ZH: How can people who are not directly affected by issues like domestic and sexual violence still be allies and advocates for those who are?
This is not just a woman’s issue. Domestic violence doesn’t only exist in poor areas or third-world countries. It doesn’t matter where in the world, your economic or educational status, age, or gender. You don’t have to be a victim or a survivor of domestic violence to care about the issue. For me, the most important thing is to protect children first from an unhealthy and toxic abusive situation. This issue is a global issue, and anyone can help by donating supplies the survivors need in shelters, answering calls for a domestic violence hotline, being a mentor, or any other way they can contribute. Also, if we know the signs, then we can help a victim. In many instances, victims of domestic abuse might be suffering in silence, whether it’s because of fear, partner intimidation, or financial dependency. If we are able to spot someone and know the signs, we can be emotional supporters at least.
ZH: What message do you hope to convey through your art and activism?
I hope to convey to the world that equal rights for women and human rights for all are not negotiable. We can all do our part, big or small, to help the cause. Women’s rights are human rights. We have a lot of work to do to achieve this goal, even here in the United States, but if everyone takes one small step and starts with what they have and where they are, it can make a tremendous impact. We need to keep talking about these issues, locally and globally, to bring awareness to the world, whether it’s the Revolution that is going on in Iran or women’s rights here in America.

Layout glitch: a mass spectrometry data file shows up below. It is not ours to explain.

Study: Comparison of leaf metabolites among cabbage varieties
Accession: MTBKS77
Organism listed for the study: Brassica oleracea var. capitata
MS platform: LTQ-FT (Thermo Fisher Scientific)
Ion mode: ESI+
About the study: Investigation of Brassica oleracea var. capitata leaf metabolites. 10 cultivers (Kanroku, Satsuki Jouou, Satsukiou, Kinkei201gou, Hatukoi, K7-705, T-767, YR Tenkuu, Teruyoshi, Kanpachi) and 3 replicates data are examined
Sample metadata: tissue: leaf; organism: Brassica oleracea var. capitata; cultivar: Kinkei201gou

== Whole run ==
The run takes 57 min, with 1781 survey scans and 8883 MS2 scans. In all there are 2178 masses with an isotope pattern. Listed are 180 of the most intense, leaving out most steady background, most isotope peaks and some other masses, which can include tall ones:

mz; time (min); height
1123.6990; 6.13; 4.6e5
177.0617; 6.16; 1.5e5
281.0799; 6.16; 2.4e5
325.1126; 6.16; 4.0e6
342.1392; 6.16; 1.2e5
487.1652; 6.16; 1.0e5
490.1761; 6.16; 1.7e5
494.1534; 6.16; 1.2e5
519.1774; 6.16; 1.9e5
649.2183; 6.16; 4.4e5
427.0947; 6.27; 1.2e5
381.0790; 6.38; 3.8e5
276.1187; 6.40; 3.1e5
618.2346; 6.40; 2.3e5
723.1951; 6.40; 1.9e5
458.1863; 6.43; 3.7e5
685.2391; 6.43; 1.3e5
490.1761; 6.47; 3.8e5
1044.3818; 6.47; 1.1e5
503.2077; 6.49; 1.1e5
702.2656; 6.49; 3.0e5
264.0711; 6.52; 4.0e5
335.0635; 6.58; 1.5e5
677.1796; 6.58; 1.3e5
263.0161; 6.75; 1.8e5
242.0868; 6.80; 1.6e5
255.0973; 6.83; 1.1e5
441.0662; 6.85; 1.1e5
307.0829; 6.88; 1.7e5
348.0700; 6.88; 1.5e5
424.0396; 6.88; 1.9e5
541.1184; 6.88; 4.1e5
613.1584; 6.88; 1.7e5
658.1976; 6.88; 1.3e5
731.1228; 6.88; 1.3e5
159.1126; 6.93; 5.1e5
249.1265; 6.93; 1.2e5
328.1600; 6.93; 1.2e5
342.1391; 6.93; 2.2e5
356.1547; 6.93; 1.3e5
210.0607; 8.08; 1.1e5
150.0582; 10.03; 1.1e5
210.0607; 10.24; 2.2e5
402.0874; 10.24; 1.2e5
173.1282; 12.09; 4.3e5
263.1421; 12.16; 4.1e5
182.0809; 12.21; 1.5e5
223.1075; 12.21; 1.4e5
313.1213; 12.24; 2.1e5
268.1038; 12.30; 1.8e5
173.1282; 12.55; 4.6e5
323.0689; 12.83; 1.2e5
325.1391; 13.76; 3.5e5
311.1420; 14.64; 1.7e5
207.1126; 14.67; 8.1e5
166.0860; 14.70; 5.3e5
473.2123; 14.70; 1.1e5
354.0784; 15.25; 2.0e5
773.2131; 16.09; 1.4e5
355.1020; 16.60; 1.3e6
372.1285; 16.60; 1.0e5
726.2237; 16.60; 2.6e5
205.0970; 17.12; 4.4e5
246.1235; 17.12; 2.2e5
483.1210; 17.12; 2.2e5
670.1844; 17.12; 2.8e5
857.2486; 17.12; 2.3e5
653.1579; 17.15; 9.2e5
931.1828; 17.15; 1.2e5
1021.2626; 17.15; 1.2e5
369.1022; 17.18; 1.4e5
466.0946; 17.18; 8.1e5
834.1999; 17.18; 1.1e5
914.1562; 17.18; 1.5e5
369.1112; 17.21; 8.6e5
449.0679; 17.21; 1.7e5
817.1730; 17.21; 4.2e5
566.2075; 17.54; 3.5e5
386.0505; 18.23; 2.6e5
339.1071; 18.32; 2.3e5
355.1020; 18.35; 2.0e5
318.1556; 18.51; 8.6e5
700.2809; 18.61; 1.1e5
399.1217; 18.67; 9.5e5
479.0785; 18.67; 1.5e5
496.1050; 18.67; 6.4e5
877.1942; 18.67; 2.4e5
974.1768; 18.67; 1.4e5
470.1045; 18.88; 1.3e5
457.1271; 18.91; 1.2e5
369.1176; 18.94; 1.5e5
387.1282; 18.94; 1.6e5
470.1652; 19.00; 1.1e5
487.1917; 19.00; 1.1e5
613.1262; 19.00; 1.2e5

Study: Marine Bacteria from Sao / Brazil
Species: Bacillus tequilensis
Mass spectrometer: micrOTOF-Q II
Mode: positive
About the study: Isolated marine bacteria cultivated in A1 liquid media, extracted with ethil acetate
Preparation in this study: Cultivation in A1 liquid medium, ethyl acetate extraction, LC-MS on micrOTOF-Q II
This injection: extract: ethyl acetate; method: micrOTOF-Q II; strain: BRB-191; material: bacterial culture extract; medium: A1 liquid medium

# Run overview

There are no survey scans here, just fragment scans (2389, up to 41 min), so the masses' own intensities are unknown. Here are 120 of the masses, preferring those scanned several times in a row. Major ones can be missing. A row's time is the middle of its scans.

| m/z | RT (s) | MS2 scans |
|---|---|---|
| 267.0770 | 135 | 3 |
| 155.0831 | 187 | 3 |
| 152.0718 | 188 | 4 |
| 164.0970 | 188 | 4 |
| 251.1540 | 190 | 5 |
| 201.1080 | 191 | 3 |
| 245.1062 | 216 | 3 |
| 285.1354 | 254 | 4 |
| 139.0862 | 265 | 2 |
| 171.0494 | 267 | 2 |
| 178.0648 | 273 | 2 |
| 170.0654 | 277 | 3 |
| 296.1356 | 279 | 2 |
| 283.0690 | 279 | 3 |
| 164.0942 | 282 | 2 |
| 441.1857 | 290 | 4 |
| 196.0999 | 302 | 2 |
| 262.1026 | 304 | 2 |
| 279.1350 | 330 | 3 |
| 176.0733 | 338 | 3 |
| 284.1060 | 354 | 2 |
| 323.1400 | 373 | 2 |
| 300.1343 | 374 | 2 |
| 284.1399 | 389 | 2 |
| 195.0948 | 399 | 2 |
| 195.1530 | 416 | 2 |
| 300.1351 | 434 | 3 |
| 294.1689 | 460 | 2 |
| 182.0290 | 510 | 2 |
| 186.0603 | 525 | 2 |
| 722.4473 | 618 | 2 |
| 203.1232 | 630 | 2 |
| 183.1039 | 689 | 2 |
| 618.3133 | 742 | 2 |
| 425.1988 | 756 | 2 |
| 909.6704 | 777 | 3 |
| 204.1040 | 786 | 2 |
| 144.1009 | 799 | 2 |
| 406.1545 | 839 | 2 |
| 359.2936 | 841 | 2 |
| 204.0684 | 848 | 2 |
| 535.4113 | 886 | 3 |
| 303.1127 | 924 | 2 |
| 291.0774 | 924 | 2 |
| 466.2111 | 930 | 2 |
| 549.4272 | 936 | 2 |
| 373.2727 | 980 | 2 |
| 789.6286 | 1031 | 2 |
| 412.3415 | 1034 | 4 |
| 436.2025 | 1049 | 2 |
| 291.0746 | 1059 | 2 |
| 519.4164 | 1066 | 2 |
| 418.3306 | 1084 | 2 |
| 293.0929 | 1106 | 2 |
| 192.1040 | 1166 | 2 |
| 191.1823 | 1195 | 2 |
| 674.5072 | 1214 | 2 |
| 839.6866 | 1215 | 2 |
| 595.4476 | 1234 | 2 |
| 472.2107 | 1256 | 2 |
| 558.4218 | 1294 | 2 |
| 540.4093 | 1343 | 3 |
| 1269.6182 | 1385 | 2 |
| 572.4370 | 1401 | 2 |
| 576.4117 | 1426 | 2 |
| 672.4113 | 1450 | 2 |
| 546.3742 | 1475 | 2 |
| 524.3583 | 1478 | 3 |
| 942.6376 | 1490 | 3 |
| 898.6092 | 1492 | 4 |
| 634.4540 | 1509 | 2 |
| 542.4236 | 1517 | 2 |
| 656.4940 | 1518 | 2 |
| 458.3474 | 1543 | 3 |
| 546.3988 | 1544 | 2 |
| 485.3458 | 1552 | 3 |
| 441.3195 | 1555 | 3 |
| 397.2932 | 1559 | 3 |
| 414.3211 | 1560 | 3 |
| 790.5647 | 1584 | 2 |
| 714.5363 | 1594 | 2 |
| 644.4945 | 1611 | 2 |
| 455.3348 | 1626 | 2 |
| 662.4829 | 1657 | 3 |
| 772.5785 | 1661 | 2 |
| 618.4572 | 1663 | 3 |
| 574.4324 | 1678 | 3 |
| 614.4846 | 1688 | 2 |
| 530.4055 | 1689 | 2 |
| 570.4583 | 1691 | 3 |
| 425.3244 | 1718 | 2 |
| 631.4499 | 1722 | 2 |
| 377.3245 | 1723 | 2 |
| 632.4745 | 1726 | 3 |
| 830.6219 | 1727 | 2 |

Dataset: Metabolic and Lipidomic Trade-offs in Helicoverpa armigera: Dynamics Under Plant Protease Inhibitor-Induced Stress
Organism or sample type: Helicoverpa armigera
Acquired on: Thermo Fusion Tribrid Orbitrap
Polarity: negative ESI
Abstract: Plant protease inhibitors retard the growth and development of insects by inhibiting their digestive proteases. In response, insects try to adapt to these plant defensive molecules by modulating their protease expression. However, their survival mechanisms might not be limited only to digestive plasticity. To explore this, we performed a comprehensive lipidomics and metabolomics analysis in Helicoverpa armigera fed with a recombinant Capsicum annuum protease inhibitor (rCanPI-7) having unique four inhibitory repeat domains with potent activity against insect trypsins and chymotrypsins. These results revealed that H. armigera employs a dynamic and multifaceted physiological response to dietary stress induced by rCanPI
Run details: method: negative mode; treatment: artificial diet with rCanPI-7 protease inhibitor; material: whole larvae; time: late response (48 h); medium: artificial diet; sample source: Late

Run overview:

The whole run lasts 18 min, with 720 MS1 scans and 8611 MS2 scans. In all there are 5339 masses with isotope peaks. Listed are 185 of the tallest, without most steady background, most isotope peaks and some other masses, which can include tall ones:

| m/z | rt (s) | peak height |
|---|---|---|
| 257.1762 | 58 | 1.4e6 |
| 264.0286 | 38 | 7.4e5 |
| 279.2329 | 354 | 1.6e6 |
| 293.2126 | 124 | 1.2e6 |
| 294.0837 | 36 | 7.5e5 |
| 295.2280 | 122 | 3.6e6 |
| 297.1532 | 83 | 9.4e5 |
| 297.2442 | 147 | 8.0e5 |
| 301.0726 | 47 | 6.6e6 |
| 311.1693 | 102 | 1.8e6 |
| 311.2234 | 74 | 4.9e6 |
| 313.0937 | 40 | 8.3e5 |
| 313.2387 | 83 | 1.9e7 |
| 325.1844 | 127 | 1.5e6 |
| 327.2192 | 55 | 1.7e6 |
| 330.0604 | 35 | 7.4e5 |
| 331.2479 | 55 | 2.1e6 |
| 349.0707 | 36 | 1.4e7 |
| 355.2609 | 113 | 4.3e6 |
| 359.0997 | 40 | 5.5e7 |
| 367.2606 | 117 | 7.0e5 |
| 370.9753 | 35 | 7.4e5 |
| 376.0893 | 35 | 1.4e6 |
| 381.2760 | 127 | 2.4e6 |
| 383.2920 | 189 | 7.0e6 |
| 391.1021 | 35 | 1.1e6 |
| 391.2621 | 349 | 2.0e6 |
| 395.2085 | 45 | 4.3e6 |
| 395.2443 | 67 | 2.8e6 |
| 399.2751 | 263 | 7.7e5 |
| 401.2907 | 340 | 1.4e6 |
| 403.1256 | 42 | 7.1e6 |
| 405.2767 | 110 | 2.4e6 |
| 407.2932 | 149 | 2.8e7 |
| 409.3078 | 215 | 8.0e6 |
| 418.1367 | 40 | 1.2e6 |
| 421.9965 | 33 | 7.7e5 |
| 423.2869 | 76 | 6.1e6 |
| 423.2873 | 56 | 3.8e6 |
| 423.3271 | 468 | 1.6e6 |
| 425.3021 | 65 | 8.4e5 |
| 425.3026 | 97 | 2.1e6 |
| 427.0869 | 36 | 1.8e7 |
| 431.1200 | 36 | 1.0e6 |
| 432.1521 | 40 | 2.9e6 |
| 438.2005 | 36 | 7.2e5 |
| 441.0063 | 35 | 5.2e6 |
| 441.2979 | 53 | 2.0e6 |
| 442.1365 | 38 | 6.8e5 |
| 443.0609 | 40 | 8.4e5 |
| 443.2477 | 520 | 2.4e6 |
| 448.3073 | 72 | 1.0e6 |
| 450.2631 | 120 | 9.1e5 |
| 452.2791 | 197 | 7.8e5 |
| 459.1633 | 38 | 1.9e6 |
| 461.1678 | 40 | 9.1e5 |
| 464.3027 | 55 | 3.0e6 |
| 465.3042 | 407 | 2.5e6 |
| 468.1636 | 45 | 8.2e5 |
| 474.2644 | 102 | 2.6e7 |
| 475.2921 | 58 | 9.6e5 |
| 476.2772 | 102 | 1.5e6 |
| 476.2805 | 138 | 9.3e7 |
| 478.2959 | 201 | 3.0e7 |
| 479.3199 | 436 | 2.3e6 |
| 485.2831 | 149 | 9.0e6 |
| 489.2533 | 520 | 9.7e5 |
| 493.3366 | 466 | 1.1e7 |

ZH: How do you hope your art and activism will inspire and empower other Women?
My hope is for the victims of domestic violence to find the courage to leave in pursuit of a better life and to know they deserve to live in peace with respect and dignity. I want to help survivors to keep going, to understand that it will get better. For those who are yet to speak up about the current situation in Iran to stand up for what’s right, it’s important to raise your voice, educate your non-Iranian friends and ask them to be our allies. We need you to amplify our voices and the voices of those inside Iran, risking and losing their lives every day for freedom.
ZH: How do you think social media can be used as a tool for activism and raising awareness about important issues?